// Images and text by Tim Smyth //
I leave my flat at roughly 6:30 am. It’s Monday and I’m feeling rattled following a particularly self-indulgent weekend. I find solace however at my local bakery, “BREAKFAST BAP & TEA or COFFEE £ 2.00”. “Ketchup please… milk and one thanks”. The streets are still and quiet as I turn down Mildmay Grove South to the rental car club bay. A flock of geese fly south overhead in an arrow formation talking amongst themselves. “THE ARCTIC WEATHER CONDITIONS ALREADY CAUSING HAVOC ON BRITAINS ROADS” according to the radio news bulletin, as I head north on the M1 to a carrot farm in Yorkshire. Murky streaks of road salt have accumulated on my windscreen; the windscreen washer jets are broken on the rental car. There are queues for miles in the opposite lane heading south as I stop for petrol, expensive burnt coffee and tobacco, hot water, and toilet paper to wash the windscreen.
Some time later I pull into a lay-by opposite a sublime view point of Eggborough Power Station and call the farmer, Guy, to ask for directions; we arrange to meet once he has finished his lunch. In the sun drenched reception of the farm I am greeted by gleeful caricatures of dancing carrots on the walls. Guy and Jerry take me through to a small conference room to talk about the premise of my visit. I tell them I want to photograph the carrots that, due to their abnormal appearance, fail to be stocked in the supermarket chain that they supply. He explains to me the pressures of consumer requirements on the farm, how they are improving their efficiency of production with many “defective” carrots being grated, sliced and packaged for sale in supermarkets. Any others are used as animal feed. I ask him for any official information that he can print or send to me for further reference. However this isn’t possible due to the sensitive nature of these documents, and any other queries I have he will answer via email. I thank him for his time and assure him that I won’t say anything bad about supermarkets.
Jerry fetches me a hairnet and high-vis jacket, then gives me a tour of the farm and shows me the factory. There is a consistent, overpoweringly sweet smell of carrots in the air. He shows me the factory and the machinery used to grade the carrots. Steel cylinders parallel to one another, at various distances, allow the carrots to fall through at different intervals determining their girth. Digital cameras photograph the carrots as they are winged along brightly lit conveyor belts; the defective carrots detected by the cameras are subsequently ejected with a whip of pressurised air. In the corner of the factory there is a small conveyor belt that ascends from ground level to the rafters carrying the defective carrots. I begin collecting these carrots into plastic bags. Initially I choose ones with blatant deformities, idiosyncrasies that appeal to me. Then I realise many of them don’t appear peculiar at all, so I start collecting them. Jerry begins to help bagging the carrots, whilst shouting in my ear through the din of the machinery, recitals of the different names of rot and disease they have. I become increasingly fond of each carrot regardless of how moderate or extreme its defect.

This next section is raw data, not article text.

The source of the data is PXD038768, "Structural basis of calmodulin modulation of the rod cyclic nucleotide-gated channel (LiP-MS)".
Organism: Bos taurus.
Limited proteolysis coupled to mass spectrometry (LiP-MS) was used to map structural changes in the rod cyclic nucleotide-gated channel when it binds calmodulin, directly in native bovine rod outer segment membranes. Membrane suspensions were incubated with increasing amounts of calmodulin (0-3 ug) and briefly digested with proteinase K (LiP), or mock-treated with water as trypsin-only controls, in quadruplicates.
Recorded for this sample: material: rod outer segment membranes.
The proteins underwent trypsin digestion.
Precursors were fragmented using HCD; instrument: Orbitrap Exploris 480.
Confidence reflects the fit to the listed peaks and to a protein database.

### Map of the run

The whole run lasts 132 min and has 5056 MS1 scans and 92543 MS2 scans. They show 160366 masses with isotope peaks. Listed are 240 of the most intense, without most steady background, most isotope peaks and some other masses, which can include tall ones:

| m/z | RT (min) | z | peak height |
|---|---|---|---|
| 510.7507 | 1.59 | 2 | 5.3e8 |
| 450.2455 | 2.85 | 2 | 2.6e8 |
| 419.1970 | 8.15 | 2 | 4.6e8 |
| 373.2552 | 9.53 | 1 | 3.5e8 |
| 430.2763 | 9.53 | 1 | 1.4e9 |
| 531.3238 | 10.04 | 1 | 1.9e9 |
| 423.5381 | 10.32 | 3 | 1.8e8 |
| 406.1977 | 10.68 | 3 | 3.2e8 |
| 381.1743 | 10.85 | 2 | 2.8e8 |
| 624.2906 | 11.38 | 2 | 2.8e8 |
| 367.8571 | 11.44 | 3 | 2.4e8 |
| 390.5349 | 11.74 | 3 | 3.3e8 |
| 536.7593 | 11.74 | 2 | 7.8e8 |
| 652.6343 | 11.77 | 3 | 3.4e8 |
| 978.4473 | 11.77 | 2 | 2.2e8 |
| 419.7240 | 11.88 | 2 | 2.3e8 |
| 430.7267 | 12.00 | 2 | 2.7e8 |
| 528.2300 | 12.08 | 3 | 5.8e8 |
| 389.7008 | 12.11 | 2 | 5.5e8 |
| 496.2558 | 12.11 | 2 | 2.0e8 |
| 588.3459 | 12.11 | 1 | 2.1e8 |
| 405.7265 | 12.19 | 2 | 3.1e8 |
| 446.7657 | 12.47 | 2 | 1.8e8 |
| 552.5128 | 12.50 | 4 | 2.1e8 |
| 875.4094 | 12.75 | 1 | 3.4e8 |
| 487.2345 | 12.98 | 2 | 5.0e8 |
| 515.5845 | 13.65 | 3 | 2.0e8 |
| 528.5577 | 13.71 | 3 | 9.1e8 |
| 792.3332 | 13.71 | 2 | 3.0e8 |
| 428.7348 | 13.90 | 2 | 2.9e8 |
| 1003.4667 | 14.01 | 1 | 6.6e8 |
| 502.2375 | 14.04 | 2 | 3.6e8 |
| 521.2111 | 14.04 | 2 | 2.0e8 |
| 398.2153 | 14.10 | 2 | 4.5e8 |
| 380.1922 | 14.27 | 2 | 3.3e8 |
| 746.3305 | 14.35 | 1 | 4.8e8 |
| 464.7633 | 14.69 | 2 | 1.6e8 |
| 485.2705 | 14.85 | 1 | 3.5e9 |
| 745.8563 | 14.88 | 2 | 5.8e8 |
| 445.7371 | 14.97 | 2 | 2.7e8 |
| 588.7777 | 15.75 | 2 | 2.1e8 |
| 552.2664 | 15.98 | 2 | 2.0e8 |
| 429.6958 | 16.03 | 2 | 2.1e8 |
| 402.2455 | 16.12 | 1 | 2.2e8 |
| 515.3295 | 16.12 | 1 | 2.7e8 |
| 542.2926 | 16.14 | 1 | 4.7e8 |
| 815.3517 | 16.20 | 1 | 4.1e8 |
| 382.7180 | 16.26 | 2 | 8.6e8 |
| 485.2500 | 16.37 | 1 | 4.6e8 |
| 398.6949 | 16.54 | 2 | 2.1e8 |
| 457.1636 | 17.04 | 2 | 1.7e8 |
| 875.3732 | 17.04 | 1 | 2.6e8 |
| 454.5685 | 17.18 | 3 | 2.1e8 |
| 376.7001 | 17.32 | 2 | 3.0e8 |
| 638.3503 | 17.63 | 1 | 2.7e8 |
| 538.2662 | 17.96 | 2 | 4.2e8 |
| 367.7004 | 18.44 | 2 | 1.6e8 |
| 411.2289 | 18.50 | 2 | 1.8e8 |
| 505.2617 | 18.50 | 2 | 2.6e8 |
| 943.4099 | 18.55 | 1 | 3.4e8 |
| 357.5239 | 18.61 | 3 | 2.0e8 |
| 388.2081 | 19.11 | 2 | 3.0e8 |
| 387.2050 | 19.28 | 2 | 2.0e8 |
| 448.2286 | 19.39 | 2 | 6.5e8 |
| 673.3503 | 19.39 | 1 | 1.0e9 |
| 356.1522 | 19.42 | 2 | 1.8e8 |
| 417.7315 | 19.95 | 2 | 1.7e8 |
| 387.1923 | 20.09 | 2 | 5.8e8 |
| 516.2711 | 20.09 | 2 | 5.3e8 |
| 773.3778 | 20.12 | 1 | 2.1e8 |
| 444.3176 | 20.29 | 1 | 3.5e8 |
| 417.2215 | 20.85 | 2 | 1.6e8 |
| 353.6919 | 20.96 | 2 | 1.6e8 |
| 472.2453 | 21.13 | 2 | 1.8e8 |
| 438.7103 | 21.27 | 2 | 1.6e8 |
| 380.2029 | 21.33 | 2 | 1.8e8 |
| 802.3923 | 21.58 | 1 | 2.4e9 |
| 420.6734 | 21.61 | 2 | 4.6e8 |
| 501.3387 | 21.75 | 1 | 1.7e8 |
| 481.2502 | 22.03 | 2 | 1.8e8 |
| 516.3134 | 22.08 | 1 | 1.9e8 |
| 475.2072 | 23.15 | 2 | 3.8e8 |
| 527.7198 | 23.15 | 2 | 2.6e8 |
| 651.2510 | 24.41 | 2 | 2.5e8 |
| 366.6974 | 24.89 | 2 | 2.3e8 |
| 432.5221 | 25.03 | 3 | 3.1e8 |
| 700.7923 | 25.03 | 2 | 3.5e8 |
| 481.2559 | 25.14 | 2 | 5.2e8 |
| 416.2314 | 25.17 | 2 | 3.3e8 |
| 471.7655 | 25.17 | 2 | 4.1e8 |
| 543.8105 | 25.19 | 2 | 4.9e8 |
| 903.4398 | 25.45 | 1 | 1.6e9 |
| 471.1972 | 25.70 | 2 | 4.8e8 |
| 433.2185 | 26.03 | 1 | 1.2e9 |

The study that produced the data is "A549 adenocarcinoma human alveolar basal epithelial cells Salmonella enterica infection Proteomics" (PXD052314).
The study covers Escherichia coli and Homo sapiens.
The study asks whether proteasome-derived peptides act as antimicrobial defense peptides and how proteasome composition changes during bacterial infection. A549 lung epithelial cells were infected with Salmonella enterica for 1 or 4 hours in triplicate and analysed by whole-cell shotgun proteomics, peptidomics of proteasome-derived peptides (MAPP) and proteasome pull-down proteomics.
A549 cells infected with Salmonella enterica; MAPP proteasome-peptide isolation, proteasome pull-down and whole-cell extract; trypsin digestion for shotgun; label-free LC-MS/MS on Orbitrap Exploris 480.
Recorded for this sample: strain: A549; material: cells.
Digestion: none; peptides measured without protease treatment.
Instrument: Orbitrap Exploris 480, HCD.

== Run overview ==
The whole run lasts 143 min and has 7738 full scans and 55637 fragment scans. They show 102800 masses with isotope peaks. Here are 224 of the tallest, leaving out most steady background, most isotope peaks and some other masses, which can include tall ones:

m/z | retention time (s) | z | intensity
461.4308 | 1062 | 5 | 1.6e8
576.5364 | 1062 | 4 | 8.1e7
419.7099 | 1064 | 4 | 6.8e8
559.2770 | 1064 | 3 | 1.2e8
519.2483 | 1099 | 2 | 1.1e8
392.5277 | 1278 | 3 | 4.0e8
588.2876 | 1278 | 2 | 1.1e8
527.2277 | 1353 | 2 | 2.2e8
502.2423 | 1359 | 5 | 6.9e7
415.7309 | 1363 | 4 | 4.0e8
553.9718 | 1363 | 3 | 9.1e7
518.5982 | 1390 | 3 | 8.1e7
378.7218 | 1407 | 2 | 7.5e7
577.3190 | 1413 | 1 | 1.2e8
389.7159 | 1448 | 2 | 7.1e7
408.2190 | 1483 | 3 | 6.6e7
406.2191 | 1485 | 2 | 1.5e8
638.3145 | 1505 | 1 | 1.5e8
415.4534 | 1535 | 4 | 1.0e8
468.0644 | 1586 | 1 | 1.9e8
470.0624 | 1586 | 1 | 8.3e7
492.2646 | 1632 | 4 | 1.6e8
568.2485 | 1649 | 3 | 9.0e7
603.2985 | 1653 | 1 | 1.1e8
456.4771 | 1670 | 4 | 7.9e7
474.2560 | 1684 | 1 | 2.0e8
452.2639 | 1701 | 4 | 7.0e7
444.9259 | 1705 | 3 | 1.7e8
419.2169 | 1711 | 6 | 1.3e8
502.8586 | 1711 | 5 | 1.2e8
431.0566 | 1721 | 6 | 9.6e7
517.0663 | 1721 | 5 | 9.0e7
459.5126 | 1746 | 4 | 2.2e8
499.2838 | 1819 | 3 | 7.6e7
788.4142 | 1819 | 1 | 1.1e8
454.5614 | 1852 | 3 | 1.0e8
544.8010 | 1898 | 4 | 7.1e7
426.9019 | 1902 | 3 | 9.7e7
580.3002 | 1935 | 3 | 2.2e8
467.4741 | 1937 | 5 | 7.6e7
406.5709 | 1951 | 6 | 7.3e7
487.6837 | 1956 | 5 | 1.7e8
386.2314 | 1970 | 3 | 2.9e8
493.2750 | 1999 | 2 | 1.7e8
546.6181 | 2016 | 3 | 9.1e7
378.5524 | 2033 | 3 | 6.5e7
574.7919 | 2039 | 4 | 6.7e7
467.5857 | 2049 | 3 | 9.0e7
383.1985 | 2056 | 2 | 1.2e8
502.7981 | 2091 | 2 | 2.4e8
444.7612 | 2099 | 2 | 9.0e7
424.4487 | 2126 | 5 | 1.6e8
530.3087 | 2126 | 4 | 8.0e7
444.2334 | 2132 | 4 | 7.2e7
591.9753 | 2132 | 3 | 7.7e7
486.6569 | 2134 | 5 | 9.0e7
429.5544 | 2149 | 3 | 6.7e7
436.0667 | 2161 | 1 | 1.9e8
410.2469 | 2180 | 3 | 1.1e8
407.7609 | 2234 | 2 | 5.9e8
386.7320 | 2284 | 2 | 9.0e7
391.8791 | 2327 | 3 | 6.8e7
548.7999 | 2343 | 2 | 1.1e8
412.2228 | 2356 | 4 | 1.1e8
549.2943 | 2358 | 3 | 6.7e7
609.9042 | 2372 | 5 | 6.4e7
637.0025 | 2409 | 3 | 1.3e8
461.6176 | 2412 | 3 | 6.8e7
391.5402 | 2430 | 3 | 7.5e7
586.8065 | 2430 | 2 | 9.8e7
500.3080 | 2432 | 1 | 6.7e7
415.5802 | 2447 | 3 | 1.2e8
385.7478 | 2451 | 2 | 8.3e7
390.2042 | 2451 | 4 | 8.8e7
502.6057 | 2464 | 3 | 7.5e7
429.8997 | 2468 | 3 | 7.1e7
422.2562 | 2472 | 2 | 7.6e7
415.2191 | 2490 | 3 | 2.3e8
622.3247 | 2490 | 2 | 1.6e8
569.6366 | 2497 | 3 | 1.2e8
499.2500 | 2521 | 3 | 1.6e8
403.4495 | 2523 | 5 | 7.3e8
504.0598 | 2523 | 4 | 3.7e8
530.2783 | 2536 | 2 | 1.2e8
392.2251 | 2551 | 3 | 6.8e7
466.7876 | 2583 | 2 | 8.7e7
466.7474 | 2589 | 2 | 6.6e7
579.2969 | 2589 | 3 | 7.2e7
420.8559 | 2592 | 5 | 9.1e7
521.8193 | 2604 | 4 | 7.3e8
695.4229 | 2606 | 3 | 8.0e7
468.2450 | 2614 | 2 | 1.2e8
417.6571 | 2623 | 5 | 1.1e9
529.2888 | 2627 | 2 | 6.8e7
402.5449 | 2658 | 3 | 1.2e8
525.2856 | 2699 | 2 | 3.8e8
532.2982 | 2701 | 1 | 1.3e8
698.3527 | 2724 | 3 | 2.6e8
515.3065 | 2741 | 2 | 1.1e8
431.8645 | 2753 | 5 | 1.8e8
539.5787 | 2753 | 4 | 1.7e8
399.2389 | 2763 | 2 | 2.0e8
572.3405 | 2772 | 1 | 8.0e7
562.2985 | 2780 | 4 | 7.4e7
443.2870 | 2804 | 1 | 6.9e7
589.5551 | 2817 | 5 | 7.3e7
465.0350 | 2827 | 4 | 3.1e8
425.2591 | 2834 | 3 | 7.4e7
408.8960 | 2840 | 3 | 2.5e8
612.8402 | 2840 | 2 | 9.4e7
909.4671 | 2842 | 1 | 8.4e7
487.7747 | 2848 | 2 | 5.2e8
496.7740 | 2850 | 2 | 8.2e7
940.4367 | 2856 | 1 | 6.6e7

Jerry helps me take the carrots to my car as the daylight fades. I set off back to London. “EXTREME ARCTIC WEATHER… GRIT SHORTAGES IN NOVEMBER!” Drivers are advised not to make any unnecessary journeys. Somewhere along the M1 I stop for something to eat, a Large Big Mac Meal is alluring when you’re feeling weary and far from anywhere.
Back in London I individually photograph each carrot with the intention of replicating scale and colour as accurately as possible. I measure the frame of the image in the viewfinder, 12” long to correspond with the print size. The following day, due to the lack of space in my flat and fridge freezer, I take the carrots to Hackney City Farm to fulfil their destiny as pig feed.
A few weeks later I meet my mum for lunch at a tapas restaurant in London Bridge. I show her a test print of a defective carrot. She shows the waiter and asks for his opinion. As he pours the wine for me to taste and check for corkage, he looks perplexed. He replies that he would never buy a carrot that looked like that.
One Hundred and Thirty Nine Defective Carrots is a collection of 139 unique 16×12” C types hand printed by Tim Smyth. Smyth currently lives and works in London where he is represented by Son Gallery. Engaging with environmental issues and the documentary rhetoric, Smyth’s work is distinctive for its considered attention to detail, taking advantage of large format cameras. His gripping abstract visualisations are a product of industrial and consumer waste.
// www.timsmyth.co.uk //